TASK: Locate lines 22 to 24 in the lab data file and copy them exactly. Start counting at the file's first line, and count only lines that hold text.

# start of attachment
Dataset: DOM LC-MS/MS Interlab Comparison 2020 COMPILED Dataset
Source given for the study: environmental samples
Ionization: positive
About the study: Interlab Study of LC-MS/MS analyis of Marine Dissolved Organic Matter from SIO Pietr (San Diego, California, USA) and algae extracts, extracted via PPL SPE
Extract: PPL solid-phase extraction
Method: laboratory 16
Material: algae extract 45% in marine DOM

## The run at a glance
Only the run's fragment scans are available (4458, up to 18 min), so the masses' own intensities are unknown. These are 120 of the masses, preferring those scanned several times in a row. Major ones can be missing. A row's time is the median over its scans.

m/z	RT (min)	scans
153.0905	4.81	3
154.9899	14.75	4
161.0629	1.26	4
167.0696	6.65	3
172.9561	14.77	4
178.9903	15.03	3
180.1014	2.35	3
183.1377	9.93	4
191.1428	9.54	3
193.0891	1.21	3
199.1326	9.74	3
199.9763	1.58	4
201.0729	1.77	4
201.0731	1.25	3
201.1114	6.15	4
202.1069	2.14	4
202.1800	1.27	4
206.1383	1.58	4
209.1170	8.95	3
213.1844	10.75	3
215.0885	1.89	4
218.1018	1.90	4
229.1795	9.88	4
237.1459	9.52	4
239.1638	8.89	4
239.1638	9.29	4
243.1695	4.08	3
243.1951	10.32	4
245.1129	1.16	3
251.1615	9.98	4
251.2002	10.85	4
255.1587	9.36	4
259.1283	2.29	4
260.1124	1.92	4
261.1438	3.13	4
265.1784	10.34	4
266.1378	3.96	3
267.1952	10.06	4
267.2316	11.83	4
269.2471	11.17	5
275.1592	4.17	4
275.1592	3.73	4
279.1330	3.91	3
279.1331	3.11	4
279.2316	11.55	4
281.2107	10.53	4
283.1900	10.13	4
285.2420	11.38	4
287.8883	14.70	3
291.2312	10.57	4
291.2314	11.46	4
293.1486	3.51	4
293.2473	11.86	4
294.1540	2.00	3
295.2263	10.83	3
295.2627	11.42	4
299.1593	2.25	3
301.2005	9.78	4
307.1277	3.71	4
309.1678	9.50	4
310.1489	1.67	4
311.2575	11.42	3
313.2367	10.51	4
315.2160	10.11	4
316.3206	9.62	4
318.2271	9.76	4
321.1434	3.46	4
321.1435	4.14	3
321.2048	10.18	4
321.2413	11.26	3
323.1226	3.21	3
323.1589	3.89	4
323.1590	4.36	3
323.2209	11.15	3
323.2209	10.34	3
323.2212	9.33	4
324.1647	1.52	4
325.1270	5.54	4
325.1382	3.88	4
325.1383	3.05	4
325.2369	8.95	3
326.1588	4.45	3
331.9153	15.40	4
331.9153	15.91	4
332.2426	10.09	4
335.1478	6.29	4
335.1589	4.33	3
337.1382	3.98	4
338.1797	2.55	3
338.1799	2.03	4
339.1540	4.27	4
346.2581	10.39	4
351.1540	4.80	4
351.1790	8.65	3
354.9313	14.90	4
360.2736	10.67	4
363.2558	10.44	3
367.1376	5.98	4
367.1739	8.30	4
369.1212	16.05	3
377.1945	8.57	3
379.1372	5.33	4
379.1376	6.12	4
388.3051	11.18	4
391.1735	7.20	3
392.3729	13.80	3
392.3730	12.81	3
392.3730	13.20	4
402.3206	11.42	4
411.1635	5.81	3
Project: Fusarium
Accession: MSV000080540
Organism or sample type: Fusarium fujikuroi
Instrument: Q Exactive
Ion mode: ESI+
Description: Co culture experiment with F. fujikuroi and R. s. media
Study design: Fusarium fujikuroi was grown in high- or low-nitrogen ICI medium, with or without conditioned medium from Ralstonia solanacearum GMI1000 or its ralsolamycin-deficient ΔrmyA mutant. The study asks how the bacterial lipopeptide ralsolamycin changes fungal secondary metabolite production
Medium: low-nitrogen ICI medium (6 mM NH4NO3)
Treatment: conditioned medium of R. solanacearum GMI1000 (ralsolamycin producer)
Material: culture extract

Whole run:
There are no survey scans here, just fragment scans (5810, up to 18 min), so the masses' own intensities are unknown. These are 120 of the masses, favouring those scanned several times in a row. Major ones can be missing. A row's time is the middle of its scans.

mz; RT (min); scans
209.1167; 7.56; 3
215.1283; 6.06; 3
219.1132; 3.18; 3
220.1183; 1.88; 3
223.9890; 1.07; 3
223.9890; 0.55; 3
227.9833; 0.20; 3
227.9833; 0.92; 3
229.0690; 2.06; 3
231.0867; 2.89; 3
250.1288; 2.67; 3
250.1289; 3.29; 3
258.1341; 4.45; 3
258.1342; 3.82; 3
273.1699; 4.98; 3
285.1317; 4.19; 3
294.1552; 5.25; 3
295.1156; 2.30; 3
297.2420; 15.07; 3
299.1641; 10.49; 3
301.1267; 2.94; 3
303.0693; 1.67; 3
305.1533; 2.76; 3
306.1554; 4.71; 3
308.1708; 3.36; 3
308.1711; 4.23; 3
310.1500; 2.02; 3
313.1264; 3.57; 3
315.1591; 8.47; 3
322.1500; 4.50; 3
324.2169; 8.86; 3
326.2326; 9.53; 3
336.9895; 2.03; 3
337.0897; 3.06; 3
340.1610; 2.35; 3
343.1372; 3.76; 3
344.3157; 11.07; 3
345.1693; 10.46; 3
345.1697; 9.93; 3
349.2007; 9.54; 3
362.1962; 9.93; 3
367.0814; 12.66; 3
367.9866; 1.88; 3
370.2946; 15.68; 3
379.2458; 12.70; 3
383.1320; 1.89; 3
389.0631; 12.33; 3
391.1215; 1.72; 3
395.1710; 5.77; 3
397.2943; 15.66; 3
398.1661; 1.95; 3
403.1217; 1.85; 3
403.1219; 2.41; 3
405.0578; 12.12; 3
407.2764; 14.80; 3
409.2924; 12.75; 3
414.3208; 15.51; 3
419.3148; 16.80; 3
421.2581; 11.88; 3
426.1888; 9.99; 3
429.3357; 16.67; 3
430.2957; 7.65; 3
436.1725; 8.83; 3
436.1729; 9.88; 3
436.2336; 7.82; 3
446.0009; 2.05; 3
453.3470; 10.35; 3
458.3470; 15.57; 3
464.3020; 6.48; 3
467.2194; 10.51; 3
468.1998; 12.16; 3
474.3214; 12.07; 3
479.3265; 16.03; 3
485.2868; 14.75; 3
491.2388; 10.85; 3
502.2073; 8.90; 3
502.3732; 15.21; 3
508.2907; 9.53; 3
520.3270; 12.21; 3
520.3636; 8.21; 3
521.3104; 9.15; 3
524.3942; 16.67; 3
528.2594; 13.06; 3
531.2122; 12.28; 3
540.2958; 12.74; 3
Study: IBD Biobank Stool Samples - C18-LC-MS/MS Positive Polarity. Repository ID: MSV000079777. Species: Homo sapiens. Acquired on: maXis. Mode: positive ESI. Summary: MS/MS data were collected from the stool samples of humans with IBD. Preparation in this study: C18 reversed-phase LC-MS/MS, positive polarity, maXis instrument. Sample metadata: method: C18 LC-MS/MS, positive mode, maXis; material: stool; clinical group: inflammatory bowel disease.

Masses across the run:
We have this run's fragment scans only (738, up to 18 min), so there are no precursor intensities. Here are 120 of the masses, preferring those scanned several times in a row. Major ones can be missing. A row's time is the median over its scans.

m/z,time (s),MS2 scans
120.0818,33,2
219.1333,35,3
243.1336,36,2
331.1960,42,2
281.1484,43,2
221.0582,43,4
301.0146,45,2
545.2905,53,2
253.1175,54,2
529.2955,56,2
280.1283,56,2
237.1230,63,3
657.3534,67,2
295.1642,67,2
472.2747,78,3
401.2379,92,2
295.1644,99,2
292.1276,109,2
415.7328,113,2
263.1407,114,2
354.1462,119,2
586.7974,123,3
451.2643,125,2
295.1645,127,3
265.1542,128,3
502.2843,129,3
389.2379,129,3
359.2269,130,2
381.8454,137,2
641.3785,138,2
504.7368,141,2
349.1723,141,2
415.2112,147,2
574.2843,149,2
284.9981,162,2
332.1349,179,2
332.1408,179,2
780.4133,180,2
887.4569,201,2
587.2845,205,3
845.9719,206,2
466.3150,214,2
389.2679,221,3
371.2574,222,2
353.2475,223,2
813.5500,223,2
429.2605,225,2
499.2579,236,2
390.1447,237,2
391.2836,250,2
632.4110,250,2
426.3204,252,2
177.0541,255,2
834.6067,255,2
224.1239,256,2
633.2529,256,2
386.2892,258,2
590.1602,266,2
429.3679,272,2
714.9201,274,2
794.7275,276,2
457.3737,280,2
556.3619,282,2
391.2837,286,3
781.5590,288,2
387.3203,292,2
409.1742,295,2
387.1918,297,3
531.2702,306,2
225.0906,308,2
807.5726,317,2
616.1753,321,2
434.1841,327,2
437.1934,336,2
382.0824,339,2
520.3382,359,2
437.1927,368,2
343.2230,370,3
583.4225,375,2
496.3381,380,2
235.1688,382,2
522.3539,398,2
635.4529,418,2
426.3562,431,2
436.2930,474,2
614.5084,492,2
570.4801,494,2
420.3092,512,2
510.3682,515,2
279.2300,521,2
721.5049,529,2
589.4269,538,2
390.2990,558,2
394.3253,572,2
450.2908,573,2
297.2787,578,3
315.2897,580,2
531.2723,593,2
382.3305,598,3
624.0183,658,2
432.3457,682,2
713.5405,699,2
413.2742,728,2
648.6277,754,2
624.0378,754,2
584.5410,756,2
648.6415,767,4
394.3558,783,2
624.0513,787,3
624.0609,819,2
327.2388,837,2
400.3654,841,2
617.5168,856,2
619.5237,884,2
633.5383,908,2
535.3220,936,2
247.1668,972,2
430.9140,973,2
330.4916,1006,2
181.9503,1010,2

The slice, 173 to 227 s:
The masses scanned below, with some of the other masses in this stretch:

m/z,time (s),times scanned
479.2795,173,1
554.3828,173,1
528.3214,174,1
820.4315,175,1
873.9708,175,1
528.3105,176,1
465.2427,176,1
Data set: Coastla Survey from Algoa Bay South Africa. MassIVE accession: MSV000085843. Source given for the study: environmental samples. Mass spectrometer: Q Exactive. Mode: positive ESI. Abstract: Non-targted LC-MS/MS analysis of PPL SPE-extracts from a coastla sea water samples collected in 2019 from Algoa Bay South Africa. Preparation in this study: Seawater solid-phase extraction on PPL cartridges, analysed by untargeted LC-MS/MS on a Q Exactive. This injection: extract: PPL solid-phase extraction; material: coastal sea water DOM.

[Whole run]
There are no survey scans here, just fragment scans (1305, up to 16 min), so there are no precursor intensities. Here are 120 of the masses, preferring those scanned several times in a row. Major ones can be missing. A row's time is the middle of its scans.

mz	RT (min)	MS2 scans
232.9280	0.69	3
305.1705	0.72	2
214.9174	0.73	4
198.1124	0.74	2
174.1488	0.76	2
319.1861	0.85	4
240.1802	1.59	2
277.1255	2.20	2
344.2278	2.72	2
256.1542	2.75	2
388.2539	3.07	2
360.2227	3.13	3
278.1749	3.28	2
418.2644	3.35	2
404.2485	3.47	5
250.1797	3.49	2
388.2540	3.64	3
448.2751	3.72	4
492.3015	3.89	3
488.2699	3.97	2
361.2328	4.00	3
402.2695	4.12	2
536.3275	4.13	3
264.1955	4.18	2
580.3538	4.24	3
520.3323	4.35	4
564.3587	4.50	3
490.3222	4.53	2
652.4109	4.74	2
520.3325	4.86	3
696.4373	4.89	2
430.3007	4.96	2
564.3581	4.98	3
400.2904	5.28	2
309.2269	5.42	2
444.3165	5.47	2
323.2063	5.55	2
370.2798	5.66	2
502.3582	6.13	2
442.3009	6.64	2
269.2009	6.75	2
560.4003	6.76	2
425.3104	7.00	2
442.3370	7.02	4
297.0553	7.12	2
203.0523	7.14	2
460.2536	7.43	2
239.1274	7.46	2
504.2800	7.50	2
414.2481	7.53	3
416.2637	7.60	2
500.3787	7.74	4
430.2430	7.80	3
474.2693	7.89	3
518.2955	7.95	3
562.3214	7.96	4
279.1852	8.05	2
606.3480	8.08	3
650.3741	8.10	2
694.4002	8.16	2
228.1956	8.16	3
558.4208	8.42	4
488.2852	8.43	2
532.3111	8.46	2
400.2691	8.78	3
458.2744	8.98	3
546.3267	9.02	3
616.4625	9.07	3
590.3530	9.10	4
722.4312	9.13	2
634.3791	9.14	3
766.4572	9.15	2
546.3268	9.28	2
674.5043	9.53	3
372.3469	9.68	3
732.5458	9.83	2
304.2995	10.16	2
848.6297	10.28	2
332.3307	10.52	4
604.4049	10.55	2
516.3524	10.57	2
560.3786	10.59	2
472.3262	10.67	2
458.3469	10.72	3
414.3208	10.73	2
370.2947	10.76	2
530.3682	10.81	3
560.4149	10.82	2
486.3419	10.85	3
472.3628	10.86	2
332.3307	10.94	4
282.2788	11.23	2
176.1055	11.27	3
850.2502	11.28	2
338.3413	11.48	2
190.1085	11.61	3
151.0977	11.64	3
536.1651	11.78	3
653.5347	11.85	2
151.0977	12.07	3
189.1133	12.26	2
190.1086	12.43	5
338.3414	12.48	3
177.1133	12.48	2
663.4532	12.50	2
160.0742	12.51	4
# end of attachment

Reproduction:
199.9763	1.58	4
201.0729	1.77	4
201.0731	1.25	3